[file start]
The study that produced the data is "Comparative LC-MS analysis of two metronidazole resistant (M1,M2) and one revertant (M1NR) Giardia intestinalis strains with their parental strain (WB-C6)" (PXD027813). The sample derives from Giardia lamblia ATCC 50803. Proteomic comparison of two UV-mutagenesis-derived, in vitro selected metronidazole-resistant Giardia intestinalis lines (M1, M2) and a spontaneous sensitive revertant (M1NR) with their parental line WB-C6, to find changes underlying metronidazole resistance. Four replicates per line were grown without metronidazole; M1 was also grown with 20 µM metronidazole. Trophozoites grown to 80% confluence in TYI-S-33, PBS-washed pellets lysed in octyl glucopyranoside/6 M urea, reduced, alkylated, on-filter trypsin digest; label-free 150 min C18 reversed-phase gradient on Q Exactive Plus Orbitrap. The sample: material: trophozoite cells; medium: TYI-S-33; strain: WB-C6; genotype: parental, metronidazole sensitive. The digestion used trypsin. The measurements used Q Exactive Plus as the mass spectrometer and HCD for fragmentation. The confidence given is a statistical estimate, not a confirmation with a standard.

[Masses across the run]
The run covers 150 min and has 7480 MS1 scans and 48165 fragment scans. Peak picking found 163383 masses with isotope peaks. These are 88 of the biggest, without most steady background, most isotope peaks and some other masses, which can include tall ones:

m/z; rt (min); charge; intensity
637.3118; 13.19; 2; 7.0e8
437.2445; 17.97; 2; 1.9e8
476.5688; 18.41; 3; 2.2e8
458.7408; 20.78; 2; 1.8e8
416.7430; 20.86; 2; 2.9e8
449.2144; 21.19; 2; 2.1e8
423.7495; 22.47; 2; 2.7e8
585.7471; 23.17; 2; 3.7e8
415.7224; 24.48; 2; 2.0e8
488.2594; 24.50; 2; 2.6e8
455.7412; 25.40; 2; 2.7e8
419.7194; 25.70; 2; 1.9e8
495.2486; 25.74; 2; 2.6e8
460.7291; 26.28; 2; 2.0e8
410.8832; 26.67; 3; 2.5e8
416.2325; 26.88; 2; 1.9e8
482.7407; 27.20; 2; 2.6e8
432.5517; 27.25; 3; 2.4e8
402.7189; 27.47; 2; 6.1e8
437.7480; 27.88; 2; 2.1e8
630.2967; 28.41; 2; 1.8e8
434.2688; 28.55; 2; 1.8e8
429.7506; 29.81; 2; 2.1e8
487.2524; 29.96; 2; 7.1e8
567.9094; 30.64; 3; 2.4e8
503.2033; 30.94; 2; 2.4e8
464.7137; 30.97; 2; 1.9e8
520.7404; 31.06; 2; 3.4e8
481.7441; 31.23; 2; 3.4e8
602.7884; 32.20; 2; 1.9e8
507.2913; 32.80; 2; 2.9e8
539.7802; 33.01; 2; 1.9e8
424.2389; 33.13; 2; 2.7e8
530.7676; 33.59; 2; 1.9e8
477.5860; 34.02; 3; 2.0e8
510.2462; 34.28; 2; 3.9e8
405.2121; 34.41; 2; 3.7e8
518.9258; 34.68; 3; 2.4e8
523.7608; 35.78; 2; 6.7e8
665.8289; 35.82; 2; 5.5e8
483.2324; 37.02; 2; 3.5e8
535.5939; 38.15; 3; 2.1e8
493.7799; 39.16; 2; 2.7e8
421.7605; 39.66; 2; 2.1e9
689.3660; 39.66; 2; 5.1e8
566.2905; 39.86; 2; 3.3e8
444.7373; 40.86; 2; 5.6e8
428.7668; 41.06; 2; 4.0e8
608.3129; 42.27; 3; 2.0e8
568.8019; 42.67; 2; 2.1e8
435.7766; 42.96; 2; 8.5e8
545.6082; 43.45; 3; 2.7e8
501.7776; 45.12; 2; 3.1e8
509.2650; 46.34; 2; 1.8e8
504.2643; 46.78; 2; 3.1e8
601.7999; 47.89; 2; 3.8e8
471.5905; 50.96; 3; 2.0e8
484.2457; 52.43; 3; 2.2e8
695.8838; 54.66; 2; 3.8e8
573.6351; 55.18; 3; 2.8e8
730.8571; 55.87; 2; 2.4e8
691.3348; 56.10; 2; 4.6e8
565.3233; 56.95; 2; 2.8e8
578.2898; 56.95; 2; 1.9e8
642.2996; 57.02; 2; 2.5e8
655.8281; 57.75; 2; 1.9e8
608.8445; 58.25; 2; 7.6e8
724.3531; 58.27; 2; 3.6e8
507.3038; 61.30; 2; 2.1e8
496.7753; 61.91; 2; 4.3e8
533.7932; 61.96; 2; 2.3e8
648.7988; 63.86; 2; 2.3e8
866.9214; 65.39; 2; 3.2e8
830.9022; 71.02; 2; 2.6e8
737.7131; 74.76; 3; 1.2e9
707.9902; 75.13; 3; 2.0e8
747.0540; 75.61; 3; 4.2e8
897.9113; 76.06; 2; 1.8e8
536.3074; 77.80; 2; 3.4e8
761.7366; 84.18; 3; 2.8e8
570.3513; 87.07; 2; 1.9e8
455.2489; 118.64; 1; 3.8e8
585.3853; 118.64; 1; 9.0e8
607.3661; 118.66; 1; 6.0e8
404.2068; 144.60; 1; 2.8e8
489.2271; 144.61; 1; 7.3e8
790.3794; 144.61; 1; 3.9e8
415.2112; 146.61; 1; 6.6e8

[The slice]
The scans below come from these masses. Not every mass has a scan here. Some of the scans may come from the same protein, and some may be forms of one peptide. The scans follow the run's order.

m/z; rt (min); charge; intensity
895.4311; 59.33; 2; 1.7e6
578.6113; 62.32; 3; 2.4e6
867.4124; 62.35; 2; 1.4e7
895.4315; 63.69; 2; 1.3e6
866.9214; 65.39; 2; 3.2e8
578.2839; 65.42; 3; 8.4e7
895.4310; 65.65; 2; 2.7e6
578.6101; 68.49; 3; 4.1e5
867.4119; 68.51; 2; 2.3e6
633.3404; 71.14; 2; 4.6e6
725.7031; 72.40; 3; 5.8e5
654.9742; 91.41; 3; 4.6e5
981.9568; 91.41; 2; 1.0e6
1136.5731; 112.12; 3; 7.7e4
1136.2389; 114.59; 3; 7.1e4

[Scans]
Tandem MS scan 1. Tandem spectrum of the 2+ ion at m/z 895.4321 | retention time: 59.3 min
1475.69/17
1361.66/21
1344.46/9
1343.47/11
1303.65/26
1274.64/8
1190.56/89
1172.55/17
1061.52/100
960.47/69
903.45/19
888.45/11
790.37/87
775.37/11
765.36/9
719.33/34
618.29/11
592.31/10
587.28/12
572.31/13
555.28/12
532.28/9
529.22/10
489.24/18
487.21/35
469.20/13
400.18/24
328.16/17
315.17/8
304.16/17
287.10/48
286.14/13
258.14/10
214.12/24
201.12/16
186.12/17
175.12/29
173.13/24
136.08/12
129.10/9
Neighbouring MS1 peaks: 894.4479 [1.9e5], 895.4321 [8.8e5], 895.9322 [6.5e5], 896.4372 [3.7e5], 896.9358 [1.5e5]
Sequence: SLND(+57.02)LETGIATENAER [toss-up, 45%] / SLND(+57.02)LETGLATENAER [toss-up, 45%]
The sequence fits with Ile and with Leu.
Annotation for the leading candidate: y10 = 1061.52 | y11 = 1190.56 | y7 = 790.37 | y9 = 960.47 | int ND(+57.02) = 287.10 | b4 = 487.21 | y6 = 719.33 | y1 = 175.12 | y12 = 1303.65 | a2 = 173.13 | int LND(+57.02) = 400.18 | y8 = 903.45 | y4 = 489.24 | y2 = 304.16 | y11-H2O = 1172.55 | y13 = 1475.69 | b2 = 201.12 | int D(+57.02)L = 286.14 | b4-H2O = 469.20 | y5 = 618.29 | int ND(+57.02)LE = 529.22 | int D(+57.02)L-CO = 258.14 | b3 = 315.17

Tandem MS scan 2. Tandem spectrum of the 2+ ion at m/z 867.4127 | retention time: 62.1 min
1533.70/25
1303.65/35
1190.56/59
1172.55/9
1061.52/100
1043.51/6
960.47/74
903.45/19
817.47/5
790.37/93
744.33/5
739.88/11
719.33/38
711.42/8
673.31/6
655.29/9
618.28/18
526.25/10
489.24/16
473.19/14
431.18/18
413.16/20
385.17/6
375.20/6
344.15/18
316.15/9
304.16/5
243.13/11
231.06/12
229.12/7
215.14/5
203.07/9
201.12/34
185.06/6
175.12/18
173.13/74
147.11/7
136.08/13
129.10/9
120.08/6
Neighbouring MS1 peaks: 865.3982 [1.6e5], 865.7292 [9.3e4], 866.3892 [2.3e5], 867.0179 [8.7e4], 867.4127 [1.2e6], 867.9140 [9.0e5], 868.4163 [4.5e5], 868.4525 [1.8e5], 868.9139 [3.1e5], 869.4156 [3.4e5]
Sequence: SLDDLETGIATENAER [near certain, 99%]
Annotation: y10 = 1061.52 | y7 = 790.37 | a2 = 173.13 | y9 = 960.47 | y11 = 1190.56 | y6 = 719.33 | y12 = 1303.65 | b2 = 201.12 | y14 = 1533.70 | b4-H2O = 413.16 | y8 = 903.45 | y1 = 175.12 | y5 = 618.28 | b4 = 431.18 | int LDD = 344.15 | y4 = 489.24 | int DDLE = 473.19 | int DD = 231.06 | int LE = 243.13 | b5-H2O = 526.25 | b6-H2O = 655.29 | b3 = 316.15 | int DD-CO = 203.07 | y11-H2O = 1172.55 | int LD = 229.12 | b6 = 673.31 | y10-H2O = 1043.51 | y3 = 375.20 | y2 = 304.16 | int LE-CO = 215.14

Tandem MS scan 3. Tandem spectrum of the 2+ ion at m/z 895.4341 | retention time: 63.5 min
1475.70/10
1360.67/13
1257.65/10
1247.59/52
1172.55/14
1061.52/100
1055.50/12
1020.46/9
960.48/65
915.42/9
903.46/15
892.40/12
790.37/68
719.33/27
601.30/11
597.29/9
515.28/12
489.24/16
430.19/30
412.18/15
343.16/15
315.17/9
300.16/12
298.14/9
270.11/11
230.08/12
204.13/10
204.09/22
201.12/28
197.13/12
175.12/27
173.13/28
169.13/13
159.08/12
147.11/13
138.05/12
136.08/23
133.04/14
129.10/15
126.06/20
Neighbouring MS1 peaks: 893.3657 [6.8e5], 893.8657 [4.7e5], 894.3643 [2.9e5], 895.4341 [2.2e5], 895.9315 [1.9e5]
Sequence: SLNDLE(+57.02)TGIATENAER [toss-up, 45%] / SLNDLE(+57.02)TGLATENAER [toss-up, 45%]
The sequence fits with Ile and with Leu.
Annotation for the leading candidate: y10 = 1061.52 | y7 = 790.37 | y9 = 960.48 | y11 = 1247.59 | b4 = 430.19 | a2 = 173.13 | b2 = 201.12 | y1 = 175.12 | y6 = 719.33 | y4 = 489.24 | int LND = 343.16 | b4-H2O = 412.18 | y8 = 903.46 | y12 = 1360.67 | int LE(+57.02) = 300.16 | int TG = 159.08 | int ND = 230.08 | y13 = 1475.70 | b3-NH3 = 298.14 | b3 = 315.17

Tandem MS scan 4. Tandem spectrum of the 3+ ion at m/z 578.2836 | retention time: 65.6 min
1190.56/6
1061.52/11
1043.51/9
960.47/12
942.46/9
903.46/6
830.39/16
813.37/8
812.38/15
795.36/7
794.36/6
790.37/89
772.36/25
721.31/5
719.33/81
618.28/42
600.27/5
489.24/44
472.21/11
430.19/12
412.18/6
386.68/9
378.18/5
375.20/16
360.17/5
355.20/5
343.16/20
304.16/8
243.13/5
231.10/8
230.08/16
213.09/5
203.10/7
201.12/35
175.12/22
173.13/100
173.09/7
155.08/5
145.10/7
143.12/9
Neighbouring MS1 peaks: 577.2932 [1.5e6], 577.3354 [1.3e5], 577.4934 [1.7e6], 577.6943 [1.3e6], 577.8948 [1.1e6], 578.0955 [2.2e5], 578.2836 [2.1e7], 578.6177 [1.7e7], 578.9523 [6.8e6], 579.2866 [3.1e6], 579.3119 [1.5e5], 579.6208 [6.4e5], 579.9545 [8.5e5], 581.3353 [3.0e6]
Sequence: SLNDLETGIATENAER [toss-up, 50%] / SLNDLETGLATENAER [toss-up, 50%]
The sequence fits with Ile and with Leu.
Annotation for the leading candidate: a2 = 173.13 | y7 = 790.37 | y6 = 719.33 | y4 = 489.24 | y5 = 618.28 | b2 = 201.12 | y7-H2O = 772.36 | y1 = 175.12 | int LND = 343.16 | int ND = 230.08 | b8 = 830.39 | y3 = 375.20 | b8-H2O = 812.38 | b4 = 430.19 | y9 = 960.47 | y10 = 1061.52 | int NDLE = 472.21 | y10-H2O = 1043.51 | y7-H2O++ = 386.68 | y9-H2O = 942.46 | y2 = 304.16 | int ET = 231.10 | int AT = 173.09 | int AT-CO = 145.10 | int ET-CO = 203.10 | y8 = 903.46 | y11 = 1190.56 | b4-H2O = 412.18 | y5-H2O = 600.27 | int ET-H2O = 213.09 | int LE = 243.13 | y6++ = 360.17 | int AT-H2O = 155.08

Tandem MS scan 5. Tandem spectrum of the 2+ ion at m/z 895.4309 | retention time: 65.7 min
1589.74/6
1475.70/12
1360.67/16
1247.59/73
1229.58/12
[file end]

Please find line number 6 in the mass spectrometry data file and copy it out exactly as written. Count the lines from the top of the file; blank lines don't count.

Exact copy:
437.2445; 17.97; 2; 1.9e8